Ainsley Maitland Trials

Arsenal have a colourful recent history in the full-back position. Playing at full-back was something of an initiation ceremony under Arsene Wenger, his ‘last throw of the dice’ substitutions usually involved pitting a random attacker at full-back. In the academy teams, Arsenal often deliberately operated without a specialised full-back because the position was seen as a valuable educational tool for player development.

Young midfielders often undertook 6 month secondments as attacking full-backs. This was how Hector Bellerin, originally a winger, settled into the position. In the first team, full-back has thrown up some unlikely heroes, some curious villains and a host of scenarios that make you wonder if the position is haunted somehow. Hector Bellerin’s unfortunate injury forms the latest chapter in Arsenal’s full-back Point Horror.

But it is also a position that has provided unlikely opportunities. Would Ashley Cole have become the finest left-back of his generation were it not for Silvinho’s, ahem, “administrative issues”? Cole’s Arsenal tenure ended acrimoniously to say the least, moving swiftly from homegrown hero to perceived Judas at the stroke of a ghost writer’s pen.

Arsene Wenger admitted that he surreptitiously brought Lauren, a midfielder, to Arsenal as a long term heir to Lee Dixon. Indeed, the entire Invincibles back four was forged from former midfielders. Curiously, the team has suffered from countless full-back shortages due to accumulated injuries. Ashley Cole, Gael Clichy, Lauren, Pascal Cygan and Sebastien Larsson all played at left-back during the 2005-06 season before Arsenal were pretty much forced to field Mathieu Flamini there.

Flamini formed part of a bandaged up defence that would keep a record ten consecutive clean sheets in the Champions League. In the 2011-12 season, Johan Djourou, Thomas Vermaelen and Laurent Koscielny all started Premier League matches at full-back. Nico Yennaris played 45 minutes against Manchester United at right-back during that period.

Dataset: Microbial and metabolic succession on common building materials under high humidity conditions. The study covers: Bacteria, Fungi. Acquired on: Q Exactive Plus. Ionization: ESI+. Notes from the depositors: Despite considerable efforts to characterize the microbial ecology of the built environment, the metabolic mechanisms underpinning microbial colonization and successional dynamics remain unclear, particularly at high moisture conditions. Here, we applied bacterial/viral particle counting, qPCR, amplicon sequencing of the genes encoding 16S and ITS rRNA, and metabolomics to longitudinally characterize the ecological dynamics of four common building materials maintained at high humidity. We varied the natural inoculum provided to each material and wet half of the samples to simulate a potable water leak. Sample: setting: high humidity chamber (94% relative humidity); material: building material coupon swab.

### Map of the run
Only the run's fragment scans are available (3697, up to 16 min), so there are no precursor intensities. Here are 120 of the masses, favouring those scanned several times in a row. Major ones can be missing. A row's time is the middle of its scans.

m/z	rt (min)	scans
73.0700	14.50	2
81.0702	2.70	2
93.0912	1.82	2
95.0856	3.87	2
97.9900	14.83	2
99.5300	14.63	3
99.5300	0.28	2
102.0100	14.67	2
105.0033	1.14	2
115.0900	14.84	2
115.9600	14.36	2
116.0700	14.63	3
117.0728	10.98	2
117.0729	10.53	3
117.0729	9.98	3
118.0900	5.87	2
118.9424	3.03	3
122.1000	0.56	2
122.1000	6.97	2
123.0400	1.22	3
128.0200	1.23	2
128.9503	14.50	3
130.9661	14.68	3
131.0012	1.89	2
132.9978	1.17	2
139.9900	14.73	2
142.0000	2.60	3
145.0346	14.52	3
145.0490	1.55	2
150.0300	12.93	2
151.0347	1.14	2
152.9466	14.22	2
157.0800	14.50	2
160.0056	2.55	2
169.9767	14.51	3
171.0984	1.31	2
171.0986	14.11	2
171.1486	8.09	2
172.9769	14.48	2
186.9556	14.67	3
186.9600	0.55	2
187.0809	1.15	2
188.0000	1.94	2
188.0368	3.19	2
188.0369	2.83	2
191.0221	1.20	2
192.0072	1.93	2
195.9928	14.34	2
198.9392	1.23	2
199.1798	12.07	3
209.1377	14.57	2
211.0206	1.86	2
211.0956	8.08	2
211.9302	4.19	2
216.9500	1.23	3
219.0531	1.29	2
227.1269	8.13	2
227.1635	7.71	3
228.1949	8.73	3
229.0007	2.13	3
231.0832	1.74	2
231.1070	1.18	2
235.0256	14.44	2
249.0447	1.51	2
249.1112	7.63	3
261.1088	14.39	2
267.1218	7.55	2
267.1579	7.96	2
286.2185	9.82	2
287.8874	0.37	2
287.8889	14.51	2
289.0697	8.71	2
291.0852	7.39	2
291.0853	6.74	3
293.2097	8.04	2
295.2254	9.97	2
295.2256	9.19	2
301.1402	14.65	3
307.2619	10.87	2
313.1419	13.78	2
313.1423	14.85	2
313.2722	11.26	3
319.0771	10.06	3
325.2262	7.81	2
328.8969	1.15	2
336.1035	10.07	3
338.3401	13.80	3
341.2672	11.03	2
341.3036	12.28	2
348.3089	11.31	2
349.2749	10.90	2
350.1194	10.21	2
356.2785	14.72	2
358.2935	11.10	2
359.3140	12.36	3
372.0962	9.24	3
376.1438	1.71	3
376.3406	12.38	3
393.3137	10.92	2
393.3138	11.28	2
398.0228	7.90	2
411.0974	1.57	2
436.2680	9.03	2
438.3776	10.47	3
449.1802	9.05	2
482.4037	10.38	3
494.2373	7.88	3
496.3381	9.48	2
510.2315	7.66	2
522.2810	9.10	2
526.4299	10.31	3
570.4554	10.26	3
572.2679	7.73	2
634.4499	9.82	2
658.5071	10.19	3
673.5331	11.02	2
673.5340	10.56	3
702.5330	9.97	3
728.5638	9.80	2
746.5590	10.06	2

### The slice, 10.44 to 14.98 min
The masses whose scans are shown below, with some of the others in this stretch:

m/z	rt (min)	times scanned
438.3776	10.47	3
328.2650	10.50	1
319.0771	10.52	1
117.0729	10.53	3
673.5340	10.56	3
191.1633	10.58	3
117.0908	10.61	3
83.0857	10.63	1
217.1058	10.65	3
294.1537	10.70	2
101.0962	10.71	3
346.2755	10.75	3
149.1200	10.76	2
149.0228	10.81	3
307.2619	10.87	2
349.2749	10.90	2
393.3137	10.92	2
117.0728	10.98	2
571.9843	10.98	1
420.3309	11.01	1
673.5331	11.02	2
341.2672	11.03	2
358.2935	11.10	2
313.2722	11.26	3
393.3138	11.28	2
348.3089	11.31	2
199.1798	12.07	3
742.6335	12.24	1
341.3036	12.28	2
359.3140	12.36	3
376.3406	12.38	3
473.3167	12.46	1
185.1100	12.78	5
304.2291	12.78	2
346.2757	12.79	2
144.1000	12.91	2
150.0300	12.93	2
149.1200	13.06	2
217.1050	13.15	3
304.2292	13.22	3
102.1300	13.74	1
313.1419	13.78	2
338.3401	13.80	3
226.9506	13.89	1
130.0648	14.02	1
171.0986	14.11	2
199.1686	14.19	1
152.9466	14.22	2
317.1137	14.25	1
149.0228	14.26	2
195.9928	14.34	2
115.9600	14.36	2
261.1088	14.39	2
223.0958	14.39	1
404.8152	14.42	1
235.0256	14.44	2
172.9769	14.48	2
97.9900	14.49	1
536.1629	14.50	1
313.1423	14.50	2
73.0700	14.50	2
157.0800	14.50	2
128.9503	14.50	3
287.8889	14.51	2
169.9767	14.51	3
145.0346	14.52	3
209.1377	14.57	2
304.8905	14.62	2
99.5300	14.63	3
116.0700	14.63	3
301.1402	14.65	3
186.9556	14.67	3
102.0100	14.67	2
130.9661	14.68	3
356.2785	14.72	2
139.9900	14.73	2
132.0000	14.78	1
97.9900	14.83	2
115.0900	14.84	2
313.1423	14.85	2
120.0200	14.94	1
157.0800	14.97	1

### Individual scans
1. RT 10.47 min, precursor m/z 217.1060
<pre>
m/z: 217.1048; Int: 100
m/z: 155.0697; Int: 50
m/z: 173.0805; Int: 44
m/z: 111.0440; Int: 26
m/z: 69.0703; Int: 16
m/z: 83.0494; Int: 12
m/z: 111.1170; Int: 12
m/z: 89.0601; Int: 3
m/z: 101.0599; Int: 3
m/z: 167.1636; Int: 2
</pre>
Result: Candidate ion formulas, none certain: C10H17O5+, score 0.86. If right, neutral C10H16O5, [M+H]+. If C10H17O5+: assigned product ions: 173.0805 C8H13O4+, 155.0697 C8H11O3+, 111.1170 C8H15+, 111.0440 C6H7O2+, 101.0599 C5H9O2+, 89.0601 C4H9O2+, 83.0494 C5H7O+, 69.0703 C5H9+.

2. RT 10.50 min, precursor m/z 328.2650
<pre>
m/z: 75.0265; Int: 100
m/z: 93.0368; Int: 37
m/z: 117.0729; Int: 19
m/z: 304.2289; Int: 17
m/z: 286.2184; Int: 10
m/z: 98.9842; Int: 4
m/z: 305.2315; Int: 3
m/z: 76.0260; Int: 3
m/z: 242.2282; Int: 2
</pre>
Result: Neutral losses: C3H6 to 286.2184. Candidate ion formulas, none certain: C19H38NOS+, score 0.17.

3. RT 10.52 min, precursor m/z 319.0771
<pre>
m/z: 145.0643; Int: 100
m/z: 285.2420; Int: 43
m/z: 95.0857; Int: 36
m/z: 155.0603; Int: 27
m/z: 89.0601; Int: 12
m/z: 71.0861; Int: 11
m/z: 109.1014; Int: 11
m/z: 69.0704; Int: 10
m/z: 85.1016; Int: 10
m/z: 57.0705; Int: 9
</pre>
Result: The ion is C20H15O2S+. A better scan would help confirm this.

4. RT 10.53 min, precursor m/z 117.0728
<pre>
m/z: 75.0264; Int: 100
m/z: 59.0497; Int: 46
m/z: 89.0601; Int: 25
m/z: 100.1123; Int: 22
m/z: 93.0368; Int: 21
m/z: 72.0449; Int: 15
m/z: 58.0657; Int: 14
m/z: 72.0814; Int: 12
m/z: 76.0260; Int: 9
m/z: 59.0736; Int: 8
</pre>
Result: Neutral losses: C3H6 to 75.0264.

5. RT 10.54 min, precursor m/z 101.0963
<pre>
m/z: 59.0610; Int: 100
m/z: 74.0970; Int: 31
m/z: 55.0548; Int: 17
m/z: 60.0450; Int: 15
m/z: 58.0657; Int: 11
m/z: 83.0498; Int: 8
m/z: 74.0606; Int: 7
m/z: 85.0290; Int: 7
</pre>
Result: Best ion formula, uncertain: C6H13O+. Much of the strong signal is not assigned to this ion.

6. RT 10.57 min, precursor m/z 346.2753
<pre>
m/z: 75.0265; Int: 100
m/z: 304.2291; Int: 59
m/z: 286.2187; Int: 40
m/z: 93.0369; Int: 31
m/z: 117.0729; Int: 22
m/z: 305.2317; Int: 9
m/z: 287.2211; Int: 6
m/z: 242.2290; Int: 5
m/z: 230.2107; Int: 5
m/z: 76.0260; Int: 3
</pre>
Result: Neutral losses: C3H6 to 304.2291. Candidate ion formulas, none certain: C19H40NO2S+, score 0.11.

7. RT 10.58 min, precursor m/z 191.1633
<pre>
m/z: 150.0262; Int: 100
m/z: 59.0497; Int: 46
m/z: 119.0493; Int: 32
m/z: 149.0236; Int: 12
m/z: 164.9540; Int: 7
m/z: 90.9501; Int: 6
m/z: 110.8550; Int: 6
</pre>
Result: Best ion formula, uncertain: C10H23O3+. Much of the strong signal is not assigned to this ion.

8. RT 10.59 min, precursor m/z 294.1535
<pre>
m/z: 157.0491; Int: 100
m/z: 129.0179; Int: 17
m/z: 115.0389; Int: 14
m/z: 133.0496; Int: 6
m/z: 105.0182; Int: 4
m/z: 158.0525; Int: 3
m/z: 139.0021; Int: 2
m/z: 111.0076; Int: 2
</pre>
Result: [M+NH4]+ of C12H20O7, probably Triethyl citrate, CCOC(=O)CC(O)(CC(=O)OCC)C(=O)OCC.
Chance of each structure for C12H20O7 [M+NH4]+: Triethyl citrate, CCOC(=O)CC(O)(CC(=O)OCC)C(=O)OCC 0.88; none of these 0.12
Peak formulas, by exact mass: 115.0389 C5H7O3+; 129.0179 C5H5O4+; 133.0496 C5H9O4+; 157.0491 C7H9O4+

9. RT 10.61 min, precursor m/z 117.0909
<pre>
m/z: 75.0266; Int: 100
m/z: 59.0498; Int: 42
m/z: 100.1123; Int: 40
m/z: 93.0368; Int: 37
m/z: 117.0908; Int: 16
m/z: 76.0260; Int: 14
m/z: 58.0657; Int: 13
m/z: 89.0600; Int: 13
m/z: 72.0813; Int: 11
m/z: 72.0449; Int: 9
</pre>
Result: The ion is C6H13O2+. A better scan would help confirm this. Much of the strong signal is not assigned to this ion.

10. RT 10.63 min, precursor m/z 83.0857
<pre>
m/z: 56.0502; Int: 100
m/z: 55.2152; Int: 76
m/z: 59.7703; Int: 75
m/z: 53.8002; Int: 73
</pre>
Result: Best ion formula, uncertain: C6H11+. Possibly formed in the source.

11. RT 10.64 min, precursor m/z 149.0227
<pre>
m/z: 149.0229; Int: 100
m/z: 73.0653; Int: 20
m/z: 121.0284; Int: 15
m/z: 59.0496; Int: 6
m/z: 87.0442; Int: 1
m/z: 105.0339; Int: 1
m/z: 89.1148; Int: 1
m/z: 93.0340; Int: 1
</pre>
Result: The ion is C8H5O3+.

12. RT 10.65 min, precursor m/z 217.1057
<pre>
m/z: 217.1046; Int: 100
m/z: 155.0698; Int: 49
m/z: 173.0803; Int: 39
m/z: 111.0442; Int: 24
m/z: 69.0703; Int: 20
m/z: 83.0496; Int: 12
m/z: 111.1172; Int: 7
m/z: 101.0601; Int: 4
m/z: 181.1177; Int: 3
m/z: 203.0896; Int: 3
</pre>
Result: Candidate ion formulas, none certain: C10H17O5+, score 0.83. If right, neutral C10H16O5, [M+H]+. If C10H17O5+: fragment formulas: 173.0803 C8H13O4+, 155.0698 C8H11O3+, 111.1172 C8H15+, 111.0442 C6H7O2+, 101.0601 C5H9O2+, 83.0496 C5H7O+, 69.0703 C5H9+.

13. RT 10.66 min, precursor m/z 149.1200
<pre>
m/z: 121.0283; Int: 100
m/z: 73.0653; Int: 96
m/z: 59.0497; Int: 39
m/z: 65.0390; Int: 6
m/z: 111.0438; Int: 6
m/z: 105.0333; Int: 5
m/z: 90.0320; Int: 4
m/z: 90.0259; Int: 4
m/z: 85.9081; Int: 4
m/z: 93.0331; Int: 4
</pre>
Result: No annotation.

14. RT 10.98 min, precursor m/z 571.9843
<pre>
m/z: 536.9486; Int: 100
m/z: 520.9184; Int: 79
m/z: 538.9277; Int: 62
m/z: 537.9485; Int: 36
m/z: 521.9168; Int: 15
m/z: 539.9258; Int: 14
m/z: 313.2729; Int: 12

There has been no shortage of curious story arcs on the flanks of the Gunners back line. After watching Armand Traore- who was once arrested for possession of a knuckle duster at White Hart Lane- amble his way through the infamous 8-2 defeat at Old Trafford, Arsene Wenger panic bought Andre Santos from Fenerbaçhe, who proved to be an interesting purchase to say the least.

Carl Jenkinson is considered one of the more heart-warming and unique stories of the last decade. Two years ago, the Gunners bought Cohen Bramall from Hednesford Town in a perhaps misguided bid to out Leicester Leicester. Alex Oxlade Chamberlain briefly threatened to make a sustained impact as a right wing-back but left the club because, ostensibly, he didn’t want to be a right wing-back.

Hector Bellerin’s breakthrough was guided by ill-fortune for more senior teammates. Mathieu Debuchy’s maiden season at the club was plagued by injury, while Calum Chambers, in some dark corner of his mind, is still chasing Jefferson Montero’s shadow. Bellerin’s opportunity arose unexpectedly out of crises. The Spaniard found that crisis is the midwife to opportunity.

Which brings us to the current situation. Bellerin’s knee injury is a crushing blow for the player and for the team. Unai Emery has particular attacking requirements for his full-backs and Bellerin is capable of fulfilling them. Stephan Lichtsteiner’s acclimatisation to life at Arsenal has been difficult. This is not because he has suddenly become a useless footballer, even if he is in the autumn of his career.